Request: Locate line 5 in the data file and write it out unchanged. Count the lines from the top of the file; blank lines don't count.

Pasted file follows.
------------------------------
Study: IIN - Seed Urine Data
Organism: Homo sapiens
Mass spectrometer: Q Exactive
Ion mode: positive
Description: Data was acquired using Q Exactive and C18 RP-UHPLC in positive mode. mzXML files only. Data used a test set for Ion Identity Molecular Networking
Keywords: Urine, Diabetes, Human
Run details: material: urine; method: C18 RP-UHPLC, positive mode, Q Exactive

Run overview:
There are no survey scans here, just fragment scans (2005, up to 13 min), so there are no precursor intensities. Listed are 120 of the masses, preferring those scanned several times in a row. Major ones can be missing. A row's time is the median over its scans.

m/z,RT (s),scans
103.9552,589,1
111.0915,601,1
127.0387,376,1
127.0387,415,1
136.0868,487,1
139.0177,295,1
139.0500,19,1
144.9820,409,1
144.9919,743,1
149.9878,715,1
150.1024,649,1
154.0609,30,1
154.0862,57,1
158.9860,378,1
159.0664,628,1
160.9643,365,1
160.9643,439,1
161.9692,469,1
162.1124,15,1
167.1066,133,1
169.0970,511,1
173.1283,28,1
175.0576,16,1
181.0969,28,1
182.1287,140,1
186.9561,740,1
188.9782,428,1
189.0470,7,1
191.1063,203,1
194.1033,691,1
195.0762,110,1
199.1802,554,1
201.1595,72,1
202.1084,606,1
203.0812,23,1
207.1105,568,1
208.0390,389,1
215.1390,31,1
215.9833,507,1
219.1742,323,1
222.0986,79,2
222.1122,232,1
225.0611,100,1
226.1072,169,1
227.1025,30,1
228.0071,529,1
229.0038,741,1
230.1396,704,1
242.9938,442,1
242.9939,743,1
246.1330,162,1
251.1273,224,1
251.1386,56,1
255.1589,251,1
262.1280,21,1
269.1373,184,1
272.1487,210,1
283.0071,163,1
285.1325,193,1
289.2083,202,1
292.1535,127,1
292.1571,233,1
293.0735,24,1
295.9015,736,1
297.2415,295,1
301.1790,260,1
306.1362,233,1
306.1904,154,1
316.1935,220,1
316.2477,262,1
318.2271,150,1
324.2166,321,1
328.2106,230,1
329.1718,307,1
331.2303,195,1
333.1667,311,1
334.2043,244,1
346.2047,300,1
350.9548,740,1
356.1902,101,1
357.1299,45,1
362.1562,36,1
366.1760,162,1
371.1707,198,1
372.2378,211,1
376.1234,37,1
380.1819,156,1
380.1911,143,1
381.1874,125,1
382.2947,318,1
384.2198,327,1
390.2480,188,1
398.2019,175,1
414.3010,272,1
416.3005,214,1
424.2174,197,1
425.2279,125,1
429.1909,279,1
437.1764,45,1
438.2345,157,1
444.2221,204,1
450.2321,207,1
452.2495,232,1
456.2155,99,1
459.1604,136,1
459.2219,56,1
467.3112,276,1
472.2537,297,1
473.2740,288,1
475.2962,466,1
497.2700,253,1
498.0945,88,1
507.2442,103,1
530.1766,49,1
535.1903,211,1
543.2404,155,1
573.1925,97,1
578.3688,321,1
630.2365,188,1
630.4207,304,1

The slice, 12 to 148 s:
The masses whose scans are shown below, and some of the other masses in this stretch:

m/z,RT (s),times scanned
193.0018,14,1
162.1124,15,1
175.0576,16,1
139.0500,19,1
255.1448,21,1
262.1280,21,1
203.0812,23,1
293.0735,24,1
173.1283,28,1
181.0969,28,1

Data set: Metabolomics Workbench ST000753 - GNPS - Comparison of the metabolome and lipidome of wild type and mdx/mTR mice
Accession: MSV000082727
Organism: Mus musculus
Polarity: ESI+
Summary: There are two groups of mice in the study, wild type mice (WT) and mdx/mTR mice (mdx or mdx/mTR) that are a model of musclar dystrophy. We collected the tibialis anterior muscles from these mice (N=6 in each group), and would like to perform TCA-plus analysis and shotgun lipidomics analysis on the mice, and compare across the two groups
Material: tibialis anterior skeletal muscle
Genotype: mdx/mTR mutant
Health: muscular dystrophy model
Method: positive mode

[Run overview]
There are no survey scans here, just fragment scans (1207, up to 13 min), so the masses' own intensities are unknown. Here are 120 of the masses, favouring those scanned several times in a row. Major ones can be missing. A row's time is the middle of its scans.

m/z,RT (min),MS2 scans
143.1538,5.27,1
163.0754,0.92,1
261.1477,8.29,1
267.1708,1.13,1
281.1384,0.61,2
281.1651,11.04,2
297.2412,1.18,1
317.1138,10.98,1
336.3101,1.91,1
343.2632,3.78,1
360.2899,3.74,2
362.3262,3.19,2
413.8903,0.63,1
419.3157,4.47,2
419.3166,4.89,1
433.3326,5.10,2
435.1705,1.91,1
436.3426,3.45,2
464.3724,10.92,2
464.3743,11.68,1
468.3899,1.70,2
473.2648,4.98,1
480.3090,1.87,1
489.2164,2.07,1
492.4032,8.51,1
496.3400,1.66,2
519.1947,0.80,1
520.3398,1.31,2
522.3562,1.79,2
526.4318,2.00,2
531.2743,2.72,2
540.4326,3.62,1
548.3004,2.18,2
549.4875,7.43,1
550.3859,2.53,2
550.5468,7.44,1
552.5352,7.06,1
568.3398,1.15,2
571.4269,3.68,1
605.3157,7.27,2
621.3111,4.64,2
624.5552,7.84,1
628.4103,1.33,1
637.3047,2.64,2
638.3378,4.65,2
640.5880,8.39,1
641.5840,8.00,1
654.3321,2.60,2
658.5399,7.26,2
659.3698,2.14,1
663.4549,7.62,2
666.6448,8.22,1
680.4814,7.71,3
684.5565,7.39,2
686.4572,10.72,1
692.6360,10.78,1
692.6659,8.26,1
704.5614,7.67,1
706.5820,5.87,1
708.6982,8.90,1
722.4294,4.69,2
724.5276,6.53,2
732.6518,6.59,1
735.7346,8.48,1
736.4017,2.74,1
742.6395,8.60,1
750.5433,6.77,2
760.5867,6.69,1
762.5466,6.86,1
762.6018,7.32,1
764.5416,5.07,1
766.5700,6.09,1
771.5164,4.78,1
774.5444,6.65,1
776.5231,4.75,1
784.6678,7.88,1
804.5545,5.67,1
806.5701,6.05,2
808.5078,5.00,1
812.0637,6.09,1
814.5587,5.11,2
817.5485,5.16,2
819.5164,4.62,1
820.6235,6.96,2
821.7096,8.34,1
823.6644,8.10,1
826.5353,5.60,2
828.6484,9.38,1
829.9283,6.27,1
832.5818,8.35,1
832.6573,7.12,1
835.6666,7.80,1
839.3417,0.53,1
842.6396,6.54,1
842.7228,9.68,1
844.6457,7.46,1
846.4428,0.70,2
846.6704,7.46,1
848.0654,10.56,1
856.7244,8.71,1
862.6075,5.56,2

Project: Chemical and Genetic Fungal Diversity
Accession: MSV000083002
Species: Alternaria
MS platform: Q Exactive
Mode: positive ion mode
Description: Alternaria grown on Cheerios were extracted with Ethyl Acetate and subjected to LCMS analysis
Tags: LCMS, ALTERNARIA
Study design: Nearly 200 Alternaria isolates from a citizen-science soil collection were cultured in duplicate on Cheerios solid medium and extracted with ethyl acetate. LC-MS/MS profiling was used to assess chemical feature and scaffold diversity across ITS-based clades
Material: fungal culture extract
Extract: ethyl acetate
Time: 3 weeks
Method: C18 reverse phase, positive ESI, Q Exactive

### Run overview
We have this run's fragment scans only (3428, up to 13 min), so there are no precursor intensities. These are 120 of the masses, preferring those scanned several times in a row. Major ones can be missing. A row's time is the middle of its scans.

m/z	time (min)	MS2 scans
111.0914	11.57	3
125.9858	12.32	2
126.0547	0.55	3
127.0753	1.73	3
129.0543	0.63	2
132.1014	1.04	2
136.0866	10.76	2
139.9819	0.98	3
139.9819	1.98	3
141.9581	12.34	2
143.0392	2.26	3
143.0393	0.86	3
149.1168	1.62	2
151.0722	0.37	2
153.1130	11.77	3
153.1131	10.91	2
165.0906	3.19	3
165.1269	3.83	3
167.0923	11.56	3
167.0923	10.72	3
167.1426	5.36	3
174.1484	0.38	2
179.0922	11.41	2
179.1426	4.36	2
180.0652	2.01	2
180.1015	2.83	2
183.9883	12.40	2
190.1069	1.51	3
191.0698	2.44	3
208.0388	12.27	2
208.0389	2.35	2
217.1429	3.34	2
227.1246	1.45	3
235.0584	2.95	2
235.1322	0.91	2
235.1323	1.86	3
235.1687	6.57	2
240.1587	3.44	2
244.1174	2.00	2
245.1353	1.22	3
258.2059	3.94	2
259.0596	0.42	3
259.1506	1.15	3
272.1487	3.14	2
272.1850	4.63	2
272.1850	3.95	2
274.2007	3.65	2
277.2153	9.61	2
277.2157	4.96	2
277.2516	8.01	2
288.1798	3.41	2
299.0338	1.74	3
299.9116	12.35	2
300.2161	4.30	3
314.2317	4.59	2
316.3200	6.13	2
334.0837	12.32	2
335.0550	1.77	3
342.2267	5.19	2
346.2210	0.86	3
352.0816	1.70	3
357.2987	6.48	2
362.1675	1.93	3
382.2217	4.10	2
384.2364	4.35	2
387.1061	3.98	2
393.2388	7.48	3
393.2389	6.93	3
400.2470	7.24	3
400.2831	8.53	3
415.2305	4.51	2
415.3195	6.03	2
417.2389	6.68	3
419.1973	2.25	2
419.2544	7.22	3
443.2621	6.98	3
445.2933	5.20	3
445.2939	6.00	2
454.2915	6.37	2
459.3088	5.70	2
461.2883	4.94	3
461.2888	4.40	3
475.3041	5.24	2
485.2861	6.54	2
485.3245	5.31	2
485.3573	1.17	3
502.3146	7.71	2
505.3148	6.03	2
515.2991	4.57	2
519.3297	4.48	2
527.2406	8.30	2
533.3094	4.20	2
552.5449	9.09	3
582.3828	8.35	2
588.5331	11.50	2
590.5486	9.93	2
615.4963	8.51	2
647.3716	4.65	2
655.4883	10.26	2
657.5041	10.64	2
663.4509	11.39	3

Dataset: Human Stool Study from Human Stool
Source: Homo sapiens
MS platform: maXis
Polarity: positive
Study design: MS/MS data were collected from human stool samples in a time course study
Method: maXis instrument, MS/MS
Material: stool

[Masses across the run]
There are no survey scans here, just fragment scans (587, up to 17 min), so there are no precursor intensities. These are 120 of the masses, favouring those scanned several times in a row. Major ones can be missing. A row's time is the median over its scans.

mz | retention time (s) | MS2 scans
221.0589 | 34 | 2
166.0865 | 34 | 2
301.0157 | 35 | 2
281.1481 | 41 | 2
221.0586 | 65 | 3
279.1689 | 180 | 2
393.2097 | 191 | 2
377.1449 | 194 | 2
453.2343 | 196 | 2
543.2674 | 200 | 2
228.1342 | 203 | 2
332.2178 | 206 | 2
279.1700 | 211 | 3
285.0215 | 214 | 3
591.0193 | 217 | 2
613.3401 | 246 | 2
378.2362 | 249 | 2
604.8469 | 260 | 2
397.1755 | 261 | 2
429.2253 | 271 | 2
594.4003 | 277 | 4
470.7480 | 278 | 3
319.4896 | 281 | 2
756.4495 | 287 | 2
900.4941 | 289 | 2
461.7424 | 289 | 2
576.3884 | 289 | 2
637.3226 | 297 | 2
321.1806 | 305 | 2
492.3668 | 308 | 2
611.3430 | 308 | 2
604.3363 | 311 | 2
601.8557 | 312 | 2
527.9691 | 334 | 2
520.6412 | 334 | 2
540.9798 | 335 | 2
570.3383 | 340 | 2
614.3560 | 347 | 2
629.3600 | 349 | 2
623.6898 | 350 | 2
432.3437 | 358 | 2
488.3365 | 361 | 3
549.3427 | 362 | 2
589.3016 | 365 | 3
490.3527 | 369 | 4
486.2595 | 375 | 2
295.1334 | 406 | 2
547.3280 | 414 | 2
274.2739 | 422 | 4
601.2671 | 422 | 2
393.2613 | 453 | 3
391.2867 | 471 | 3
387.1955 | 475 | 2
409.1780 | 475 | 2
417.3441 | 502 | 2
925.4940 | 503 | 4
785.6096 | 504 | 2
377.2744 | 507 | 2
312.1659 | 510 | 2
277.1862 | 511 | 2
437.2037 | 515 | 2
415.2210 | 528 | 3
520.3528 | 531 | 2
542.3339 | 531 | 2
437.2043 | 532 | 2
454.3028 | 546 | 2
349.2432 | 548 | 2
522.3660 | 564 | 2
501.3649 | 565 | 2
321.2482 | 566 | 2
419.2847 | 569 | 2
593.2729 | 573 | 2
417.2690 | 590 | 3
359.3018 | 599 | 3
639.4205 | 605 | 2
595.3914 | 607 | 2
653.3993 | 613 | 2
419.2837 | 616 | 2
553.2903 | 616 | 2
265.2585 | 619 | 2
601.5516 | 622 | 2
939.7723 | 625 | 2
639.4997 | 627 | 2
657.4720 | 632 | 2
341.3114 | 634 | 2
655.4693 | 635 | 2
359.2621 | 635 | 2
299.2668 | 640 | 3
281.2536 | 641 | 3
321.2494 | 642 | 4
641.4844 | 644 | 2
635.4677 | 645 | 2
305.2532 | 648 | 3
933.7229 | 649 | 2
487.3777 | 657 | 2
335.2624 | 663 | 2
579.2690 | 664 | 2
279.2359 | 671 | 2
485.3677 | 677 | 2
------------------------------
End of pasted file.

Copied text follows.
Description: Data was acquired using Q Exactive and C18 RP-UHPLC in positive mode. mzXML files only. Data used a test set for Ion Identity Molecular Networking